City Paper

reporter. "We hired off-duty police to ID at the door (BYOB gathering, so 21+) and ensure that the crowd was orderly. We were not charging admission or serving alcohol.

"The police arrived and informed us that we required permits to host this gathering due to the number of people in attendance. I asked several questions about this but afterwards agreed to tell everyone to leave.


"I was arrested for disorderly conduct on what must have stemmed from a miscommunication with a particular officer about my intentions to comply with making the guests leave. My understanding is that he felt I was not complying with this request.

"I don't agree with that assessment, and disagree with a number of the statements in the official police report, but I also understand that the officers have a stressful job, and am confident that these miscommunications will be resolved in the calmer environment of a courtroom."

Gaddis is scheduled for trial on Sept. 19 in District Court on East North Avenue.

The man who connected the Broom Factory folks with the off-duty police was Noah Scialom, a

City Paper

contributing photographer.

He says he got to the Broom Factory at about 1:30


and met with the hired cops, who he says he knows well but whose names he won't divulge because, he says, they asked him not to.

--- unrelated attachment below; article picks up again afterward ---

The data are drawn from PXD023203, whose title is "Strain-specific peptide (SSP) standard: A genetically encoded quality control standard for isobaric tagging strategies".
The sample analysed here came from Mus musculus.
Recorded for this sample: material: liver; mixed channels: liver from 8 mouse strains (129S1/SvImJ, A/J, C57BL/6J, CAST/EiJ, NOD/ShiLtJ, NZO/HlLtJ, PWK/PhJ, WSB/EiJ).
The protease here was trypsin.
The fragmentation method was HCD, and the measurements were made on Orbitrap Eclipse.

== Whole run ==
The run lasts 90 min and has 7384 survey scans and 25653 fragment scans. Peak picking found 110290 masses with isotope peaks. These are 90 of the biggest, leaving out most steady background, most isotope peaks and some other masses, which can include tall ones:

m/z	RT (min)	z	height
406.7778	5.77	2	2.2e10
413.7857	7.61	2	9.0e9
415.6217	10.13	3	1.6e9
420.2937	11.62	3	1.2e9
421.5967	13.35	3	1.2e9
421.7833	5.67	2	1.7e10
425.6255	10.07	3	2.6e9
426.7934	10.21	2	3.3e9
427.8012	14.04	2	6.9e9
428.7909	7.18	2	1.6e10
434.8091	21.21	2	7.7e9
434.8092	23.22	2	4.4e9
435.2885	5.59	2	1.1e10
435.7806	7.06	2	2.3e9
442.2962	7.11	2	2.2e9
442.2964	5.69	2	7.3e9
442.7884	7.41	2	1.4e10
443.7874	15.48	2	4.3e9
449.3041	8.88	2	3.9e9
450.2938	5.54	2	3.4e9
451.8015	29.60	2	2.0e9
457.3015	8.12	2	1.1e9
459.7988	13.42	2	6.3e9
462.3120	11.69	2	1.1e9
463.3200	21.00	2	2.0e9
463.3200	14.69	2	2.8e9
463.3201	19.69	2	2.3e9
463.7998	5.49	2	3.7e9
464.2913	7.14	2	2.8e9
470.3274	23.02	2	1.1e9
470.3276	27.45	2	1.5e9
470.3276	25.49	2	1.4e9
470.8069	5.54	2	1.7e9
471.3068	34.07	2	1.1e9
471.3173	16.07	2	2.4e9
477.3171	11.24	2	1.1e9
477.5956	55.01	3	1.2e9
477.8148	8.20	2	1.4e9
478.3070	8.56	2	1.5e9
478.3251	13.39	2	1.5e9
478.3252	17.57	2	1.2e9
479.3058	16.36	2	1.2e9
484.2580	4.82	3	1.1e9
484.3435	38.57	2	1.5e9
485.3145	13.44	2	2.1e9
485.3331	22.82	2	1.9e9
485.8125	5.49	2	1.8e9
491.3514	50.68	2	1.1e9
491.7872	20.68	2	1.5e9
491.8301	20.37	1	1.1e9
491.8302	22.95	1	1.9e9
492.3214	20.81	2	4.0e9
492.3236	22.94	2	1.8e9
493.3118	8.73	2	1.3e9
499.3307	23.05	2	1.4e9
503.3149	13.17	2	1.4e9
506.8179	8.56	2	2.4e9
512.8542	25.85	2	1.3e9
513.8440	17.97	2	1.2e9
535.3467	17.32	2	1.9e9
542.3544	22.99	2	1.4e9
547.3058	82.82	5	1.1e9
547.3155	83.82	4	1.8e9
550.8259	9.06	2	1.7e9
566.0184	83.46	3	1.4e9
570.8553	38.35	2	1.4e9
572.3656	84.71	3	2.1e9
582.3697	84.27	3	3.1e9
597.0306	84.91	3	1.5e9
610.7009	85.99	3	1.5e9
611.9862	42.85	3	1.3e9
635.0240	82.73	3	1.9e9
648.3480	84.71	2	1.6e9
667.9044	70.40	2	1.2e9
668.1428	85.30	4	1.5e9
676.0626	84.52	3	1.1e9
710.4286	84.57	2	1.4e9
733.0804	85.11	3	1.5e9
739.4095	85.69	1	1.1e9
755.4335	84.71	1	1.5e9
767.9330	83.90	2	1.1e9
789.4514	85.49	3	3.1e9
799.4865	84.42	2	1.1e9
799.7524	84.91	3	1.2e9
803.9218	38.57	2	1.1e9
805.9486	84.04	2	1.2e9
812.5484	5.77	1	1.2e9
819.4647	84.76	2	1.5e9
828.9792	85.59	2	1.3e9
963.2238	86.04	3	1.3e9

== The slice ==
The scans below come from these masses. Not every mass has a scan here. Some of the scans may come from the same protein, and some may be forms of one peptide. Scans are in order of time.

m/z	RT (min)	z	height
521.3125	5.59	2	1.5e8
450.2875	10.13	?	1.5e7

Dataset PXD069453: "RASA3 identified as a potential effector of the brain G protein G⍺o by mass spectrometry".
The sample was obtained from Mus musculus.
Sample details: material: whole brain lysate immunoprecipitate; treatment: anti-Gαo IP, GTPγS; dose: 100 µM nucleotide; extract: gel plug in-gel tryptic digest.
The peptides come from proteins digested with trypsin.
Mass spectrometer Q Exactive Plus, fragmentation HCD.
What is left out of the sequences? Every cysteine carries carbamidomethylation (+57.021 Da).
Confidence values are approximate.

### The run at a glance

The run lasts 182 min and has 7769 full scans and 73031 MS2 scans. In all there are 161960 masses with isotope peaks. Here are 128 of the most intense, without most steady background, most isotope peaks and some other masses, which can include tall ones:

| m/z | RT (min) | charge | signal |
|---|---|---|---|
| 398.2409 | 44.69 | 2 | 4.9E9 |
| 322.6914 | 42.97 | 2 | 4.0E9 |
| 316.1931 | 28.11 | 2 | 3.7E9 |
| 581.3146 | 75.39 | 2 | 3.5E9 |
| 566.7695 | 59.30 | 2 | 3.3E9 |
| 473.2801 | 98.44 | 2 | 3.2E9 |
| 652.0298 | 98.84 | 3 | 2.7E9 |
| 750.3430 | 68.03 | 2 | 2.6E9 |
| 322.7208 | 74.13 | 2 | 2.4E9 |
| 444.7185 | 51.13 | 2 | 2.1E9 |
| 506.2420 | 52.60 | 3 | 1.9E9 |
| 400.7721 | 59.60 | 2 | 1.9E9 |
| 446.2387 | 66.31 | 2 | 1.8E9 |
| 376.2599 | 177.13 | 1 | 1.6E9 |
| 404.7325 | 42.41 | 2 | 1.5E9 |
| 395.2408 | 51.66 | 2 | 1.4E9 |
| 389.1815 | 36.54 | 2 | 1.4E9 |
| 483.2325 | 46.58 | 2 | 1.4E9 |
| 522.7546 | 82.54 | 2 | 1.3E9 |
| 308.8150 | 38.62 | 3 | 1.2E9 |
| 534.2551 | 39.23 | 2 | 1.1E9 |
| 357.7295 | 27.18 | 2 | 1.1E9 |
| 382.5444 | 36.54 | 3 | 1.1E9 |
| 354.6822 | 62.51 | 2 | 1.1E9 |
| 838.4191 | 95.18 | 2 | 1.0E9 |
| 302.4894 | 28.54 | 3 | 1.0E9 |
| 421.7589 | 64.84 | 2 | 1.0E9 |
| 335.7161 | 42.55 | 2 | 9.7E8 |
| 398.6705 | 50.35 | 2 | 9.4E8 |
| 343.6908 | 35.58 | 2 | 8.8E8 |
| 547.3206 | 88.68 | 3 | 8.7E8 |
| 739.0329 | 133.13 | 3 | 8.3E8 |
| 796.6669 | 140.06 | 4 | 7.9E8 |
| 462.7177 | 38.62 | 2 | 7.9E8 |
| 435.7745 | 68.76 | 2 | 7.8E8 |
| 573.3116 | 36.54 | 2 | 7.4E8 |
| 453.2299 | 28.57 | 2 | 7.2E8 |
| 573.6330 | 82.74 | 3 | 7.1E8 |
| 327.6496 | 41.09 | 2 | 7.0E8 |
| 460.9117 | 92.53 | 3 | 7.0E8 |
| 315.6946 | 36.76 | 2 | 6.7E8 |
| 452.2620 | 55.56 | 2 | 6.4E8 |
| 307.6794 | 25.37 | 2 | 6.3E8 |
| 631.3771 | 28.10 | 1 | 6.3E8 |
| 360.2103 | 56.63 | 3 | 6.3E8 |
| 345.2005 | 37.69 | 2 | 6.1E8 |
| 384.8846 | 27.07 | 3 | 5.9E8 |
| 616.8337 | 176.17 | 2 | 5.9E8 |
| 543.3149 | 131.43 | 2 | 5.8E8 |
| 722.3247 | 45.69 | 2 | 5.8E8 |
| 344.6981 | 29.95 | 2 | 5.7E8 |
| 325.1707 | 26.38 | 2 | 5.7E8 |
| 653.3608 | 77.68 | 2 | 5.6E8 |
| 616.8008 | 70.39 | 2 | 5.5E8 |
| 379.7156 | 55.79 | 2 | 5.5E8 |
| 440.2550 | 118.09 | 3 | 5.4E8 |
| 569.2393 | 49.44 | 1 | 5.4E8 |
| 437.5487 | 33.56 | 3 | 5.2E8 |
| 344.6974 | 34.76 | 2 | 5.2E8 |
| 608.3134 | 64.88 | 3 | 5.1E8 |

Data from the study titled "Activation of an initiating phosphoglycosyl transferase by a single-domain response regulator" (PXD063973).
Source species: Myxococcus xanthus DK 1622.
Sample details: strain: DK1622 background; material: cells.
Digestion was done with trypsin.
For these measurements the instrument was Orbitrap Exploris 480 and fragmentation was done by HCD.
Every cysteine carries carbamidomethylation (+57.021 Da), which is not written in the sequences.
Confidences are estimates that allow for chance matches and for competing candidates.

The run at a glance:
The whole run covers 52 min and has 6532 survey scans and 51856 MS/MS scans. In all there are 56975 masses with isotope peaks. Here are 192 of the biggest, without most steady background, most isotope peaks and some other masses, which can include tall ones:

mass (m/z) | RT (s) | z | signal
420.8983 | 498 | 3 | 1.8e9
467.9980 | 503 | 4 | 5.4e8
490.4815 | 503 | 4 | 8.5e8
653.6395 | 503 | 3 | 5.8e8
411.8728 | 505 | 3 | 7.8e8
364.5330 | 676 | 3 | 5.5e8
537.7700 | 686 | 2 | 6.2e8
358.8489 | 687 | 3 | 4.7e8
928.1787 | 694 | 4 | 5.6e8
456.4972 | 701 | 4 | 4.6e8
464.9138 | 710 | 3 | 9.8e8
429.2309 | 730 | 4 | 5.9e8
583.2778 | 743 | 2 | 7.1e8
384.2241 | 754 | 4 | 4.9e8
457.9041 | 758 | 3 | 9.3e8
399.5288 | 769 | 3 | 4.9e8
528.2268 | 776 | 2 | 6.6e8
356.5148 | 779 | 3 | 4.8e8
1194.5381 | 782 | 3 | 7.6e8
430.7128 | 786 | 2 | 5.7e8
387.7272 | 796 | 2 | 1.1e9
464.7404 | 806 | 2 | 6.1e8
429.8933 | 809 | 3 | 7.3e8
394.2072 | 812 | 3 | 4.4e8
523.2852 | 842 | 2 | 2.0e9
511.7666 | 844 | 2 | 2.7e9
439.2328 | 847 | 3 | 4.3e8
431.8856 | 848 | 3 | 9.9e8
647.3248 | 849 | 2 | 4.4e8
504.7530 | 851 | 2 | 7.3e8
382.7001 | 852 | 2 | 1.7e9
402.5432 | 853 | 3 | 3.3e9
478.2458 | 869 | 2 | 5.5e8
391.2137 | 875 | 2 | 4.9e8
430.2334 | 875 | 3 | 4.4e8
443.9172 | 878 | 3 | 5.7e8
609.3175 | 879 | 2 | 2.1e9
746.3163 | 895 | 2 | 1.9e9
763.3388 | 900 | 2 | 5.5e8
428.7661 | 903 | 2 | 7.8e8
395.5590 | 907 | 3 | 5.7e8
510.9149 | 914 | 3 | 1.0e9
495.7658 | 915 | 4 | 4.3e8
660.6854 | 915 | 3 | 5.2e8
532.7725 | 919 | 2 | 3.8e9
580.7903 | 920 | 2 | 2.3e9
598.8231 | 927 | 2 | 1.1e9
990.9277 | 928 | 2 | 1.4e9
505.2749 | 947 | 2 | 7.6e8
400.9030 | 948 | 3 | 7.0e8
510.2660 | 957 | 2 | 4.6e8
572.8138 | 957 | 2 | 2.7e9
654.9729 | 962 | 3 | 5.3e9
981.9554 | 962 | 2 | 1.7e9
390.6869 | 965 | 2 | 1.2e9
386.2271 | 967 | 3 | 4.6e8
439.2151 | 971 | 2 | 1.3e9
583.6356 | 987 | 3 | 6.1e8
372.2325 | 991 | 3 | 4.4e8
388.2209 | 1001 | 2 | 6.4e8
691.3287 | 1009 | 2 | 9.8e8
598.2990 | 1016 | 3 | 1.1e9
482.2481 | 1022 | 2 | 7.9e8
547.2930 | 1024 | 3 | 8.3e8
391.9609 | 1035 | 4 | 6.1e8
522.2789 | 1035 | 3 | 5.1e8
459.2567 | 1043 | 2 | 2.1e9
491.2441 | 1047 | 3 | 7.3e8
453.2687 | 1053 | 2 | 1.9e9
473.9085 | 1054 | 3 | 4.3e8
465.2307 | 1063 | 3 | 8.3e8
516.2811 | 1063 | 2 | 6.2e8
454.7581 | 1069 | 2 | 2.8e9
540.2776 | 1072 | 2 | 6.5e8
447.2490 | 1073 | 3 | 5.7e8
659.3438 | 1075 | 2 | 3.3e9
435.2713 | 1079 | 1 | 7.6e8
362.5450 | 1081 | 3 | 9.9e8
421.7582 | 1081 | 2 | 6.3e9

"I . . . set them up at the top of the hill with instructions to not let any cars in, check that everyone was 21-plus and to come get myself or Andrew if anything was needed," Scialom says.

A half-hour later there were "15 cops standing like storm troopers with their legs spread and hands clasped behind their back," attendee Angela Devoti wrote in a Facebook post after the incident. Erika Cardona counted eight patrol cars, including an unmarked unit with three officers inside. "The police were brazenly looking for a fight," Jedediah Mackenzie Weeks wrote on Facebook, "and trying to turn a peaceful scene into a hostile one."

"My hired officer comes to talk to me, saying that he's not sure there is anything he can do, there are ranking officers there and they seem to be on a mission," Scialom says. "We talk for a few seconds and police start walking down the hill, yelling and threatening people with arrest, tasers clicking."

The heavy show of force left partygoers wondering what the police department's agenda was. The landlord suggests dark motives.

"I haven't had contact with the police before," Douglas Carroll, who bought the building in 2002, says. "These things don't happen by chance. Either it's competition for someone or something . . . they want to shut it down."

Baltimore police spokesperson Lieutenant J. Eric Kowalczyk says a passing patrol officer noticed 40 people outside being loud and disorderly, including one person drinking outside. "So that gave probable cause," Kowalczyk says. The officer also reported that he could hear loud noise coming from inside the building, a possible violation of the city's noise ordinance.